Quote of the Day:

In the immediate aftermath of the Presidential election, as it became necessary to process an appalling new reality—What does this mean for the undocumented? What does this mean for women? What does this mean for people of color? What does this mean for the economy, for the children, for the planet?—it seemed a tiny, trivializing thought: What does this mean for “Hamilton”?

–Rebecca Mead in the New Yorker


That is "Hamilton" the play, not Alexander Hamilton the man, perhaps the most cerebral of all the Founding Fathers, the genius who figured out how to repay the Revolutionary War debt, the first secretary of the Treasury, and creator of the national bank.

Hamilton was skeptical about immigration, arguing in The Federalist Papers that newcomers often remained to attached to their original countries. He also held a more favorable view of monarchy than your average Founding Father.

On the plus side, however, Hamilton was born out of wedlock in the West Indies, which is very culturally sensitive.

I admit that I haven't seen "Hamilton," but I' have entertained the thought that Hamilton was an unlikely choice as the hero of a rap musical. But, hey, if you can rap The Federalist Papers, more power to you.

Rebecca Mead, however, sees that play (and perhaps Hamilton himself, if she relies solely on the play for her historical perspective), as belonging to the Obama years. She was appalled that the barbarian Mike Pence would dare show up to watch the play–the horror! (It should also be noticed that the vice president-elect still graciously said he enjoyed the play even after being subjected to a lecture by the cast). Mead claims the musical for President Obama:

Had the seductions of “Hamilton,” and its inspiring creative alignment with the arc of the Obama Presidency, lured us into a muzzy, misguided conviction that a sufficiency of American voters would wish to identify with its message of inclusivity and progress, just as Hillary Clinton had done by quoting from the musical in the concluding words of her acceptance speech at the Democratic National Convention?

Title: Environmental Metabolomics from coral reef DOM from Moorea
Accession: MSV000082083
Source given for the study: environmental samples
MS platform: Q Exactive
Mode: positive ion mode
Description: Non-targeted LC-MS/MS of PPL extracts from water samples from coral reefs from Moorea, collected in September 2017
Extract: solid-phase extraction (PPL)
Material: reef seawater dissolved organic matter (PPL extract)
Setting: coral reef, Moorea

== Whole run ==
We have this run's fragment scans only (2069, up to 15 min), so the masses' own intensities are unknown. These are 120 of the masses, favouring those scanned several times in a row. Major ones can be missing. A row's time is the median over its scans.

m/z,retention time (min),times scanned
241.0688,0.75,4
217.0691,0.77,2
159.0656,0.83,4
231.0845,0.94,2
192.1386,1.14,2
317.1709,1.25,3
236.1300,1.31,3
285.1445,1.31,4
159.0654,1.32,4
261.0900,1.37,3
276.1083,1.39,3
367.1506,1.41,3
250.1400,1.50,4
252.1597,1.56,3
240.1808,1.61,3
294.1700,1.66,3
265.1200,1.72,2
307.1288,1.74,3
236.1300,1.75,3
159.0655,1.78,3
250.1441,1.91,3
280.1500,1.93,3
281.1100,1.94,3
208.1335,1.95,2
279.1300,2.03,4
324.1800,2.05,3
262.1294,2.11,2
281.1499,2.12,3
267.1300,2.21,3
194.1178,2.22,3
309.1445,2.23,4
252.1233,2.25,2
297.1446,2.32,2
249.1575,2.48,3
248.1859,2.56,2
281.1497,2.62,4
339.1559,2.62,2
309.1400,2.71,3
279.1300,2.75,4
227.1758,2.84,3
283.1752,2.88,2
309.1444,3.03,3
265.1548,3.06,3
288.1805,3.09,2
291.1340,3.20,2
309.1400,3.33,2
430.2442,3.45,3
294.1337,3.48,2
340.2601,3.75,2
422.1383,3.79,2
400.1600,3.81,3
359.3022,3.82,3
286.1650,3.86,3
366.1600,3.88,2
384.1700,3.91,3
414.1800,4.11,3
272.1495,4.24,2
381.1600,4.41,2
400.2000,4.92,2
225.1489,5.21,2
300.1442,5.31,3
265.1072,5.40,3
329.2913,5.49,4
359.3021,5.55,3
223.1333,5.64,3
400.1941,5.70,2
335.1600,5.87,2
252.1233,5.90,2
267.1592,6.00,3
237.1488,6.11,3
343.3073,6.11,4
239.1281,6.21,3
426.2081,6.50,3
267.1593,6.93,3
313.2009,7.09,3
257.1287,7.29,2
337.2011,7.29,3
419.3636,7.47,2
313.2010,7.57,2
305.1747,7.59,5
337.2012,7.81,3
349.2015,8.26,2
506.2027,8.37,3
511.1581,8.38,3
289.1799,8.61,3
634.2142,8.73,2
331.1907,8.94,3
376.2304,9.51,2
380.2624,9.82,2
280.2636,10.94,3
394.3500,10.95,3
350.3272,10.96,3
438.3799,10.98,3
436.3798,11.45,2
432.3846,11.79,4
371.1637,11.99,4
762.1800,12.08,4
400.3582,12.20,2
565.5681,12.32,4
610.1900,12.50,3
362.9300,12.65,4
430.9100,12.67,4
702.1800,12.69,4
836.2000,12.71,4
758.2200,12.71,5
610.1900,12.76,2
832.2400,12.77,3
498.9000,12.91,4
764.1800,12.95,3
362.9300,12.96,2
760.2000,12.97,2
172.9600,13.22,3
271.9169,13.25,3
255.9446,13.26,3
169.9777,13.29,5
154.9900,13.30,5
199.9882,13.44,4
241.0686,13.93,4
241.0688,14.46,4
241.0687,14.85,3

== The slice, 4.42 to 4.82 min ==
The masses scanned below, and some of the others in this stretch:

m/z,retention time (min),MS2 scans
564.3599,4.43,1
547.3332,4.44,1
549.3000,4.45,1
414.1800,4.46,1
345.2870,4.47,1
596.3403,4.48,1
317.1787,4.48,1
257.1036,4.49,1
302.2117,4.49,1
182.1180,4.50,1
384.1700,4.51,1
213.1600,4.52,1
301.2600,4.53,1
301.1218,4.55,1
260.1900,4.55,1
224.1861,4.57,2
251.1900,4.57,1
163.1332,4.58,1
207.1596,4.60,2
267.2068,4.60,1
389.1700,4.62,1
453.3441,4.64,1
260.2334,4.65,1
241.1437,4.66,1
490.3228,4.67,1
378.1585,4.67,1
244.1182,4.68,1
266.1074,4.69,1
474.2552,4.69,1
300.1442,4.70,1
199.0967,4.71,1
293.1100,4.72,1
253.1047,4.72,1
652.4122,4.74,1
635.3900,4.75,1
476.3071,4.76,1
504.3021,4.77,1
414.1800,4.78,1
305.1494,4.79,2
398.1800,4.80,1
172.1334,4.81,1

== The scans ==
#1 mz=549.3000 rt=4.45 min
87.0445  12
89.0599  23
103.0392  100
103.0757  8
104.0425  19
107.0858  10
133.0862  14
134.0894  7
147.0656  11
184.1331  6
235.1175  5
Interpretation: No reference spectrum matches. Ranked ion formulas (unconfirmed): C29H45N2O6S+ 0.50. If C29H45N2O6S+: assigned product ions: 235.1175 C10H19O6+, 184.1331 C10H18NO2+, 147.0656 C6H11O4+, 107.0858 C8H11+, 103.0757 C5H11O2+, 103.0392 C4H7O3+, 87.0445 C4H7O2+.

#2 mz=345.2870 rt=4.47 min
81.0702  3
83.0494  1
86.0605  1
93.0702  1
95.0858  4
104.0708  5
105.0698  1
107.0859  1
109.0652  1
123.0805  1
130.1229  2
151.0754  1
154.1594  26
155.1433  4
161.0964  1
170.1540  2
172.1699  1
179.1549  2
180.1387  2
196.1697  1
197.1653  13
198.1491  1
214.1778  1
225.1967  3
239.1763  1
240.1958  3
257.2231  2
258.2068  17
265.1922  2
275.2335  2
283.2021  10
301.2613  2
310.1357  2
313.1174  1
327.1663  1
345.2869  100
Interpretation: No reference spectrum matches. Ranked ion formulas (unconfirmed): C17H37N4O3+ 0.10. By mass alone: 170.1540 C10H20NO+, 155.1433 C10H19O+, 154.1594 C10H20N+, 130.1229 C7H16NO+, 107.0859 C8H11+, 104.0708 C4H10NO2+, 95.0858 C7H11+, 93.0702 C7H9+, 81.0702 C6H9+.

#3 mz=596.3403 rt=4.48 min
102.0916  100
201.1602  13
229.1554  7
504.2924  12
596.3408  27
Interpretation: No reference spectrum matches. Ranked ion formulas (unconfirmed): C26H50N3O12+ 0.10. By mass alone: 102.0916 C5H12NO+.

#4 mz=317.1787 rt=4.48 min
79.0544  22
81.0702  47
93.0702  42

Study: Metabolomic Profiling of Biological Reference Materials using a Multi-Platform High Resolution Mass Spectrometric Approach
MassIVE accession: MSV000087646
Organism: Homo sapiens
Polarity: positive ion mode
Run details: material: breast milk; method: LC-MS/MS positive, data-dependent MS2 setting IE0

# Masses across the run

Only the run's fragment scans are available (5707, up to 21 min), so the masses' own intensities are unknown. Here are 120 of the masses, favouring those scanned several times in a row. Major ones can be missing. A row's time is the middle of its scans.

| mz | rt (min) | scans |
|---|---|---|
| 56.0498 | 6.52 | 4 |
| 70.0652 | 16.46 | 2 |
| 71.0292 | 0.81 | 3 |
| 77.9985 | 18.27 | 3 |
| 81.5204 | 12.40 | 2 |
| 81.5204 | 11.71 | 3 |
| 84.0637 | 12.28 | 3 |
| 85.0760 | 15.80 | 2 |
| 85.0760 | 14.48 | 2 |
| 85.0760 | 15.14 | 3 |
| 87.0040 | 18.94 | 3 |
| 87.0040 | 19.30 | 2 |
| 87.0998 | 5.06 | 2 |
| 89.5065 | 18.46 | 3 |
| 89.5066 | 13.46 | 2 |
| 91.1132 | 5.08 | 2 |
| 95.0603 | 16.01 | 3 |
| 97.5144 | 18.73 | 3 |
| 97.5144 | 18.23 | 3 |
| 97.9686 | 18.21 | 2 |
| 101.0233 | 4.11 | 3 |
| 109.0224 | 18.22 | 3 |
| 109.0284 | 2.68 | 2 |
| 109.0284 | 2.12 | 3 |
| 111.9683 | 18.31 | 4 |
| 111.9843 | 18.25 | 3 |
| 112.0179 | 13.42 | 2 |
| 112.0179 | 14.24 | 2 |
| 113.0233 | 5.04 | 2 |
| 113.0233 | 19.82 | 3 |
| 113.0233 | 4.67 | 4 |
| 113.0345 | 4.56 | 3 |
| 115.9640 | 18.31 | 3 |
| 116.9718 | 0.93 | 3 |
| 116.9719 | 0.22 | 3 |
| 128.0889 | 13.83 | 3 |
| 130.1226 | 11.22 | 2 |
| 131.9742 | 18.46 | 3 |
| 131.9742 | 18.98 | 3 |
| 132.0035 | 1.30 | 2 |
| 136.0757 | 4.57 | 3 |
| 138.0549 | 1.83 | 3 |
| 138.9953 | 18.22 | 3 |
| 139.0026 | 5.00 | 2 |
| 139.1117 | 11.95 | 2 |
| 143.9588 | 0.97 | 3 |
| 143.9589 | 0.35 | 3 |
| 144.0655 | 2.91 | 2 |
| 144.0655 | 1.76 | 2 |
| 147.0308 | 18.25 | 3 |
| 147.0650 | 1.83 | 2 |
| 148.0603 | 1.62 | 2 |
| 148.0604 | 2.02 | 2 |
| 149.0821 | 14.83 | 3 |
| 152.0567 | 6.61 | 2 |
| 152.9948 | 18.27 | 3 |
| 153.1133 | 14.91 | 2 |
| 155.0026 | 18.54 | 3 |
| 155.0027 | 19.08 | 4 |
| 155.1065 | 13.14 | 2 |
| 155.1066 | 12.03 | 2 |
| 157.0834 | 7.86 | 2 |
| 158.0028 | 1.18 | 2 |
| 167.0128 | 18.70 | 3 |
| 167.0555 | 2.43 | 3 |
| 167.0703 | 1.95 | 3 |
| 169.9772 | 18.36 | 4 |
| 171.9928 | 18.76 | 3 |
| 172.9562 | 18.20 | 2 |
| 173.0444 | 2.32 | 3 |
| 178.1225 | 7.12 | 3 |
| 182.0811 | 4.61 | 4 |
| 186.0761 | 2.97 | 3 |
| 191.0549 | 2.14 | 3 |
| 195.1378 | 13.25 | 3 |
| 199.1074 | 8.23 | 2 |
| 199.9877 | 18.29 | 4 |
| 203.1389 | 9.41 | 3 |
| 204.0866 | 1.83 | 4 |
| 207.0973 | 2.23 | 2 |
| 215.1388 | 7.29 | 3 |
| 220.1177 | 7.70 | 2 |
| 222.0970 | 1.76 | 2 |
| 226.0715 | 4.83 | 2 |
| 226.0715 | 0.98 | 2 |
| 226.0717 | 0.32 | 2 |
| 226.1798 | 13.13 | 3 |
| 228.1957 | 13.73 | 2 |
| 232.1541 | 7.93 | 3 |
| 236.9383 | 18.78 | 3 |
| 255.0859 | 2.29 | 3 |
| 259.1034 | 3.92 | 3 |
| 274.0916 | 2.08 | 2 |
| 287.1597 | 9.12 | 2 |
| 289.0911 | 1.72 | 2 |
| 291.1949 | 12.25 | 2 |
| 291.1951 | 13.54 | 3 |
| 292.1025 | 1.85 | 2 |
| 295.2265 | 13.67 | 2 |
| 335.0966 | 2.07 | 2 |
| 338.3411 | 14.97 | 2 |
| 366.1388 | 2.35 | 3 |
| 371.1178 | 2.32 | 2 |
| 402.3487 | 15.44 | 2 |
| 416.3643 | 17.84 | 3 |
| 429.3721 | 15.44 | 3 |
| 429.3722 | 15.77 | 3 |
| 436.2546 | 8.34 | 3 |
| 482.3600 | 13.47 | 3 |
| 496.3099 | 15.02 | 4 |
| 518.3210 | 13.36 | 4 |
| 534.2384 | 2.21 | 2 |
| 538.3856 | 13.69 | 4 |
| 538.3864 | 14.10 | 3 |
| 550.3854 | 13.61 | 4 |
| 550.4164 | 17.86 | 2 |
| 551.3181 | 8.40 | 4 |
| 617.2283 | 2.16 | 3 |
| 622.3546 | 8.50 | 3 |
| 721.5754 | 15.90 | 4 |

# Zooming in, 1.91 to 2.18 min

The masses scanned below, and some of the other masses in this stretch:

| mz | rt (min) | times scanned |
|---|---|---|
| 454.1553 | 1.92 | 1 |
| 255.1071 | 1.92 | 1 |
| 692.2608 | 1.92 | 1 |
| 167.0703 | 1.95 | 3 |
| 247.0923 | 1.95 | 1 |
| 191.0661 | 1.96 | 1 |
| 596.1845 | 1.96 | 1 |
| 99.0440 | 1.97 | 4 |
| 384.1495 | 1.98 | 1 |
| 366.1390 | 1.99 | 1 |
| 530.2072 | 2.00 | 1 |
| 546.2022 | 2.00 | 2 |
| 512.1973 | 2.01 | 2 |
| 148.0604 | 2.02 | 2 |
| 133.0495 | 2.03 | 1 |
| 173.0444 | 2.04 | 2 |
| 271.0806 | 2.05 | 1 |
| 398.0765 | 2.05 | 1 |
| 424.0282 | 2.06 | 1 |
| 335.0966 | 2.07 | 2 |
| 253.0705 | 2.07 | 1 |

Was the election “a vote against ‘Hamilton,’ ” as Niall Ferguson, the Harvard historian, argued in the Boston Globe, a mere week after votes were cast? Were those of us who had hailed the show’s revolutionary power when it opened at the Public Theatre, two years ago, to be left, after all, with nothing to fall back on but our over-listened-to cast albums, and a few Moana tweets? Well, maybe. But in the face of teen hijabis being harassed in Midwestern high schools, and swastikas being daubed upon Brooklyn playgrounds, it seemed beside the point to attempt to muster a line of argument either way. You know: Broadway problems.

TMead doesn't seem to think that Pence had a right to try to catch some of the alleged magic of "Hamilton:'

There was a scattering of applause, a preponderance of jeering and booing, and—in the case of the overheard question “Who is this man?,” presumably from a foreign tourist—enviably ignorant befuddlement. At the conclusion of the performance, during the curtain call, Brandon Victor Dixon, who plays Aaron Burr, stepped forward and made an unusual reference to the Vice-President-elect’s attendance.

Requesting that the audience members cease their booing, Dixon also invited them to turn on their phones to record and disseminate a message to Pence that had been crafted by Lin-Manuel Miranda, the show’s composer and writer, Thomas Kail, its director, and Jeffrey Seller, its lead producer. “We, sir, are the diverse America who are alarmed and anxious that your new Administration will not protect us, our planet, our children, our parents, or defend us and uphold our inalienable rights, sir,” Dixon said, reading from a piece of paper. “But we truly hope that this show has inspired you to uphold our American values and to work on behalf of all of us.”

The cast of "Hamilton" cast doesn't have a monopoly on American values.

Mead's commentaryon the election and Pence's Broadway visit is as detached from reality as the musical, based on what I've read about it, is detached from the real Alexander Hamilton. And that's saying something!

Nice touch that it was the guy who played Aaron Burr who lectured Pence.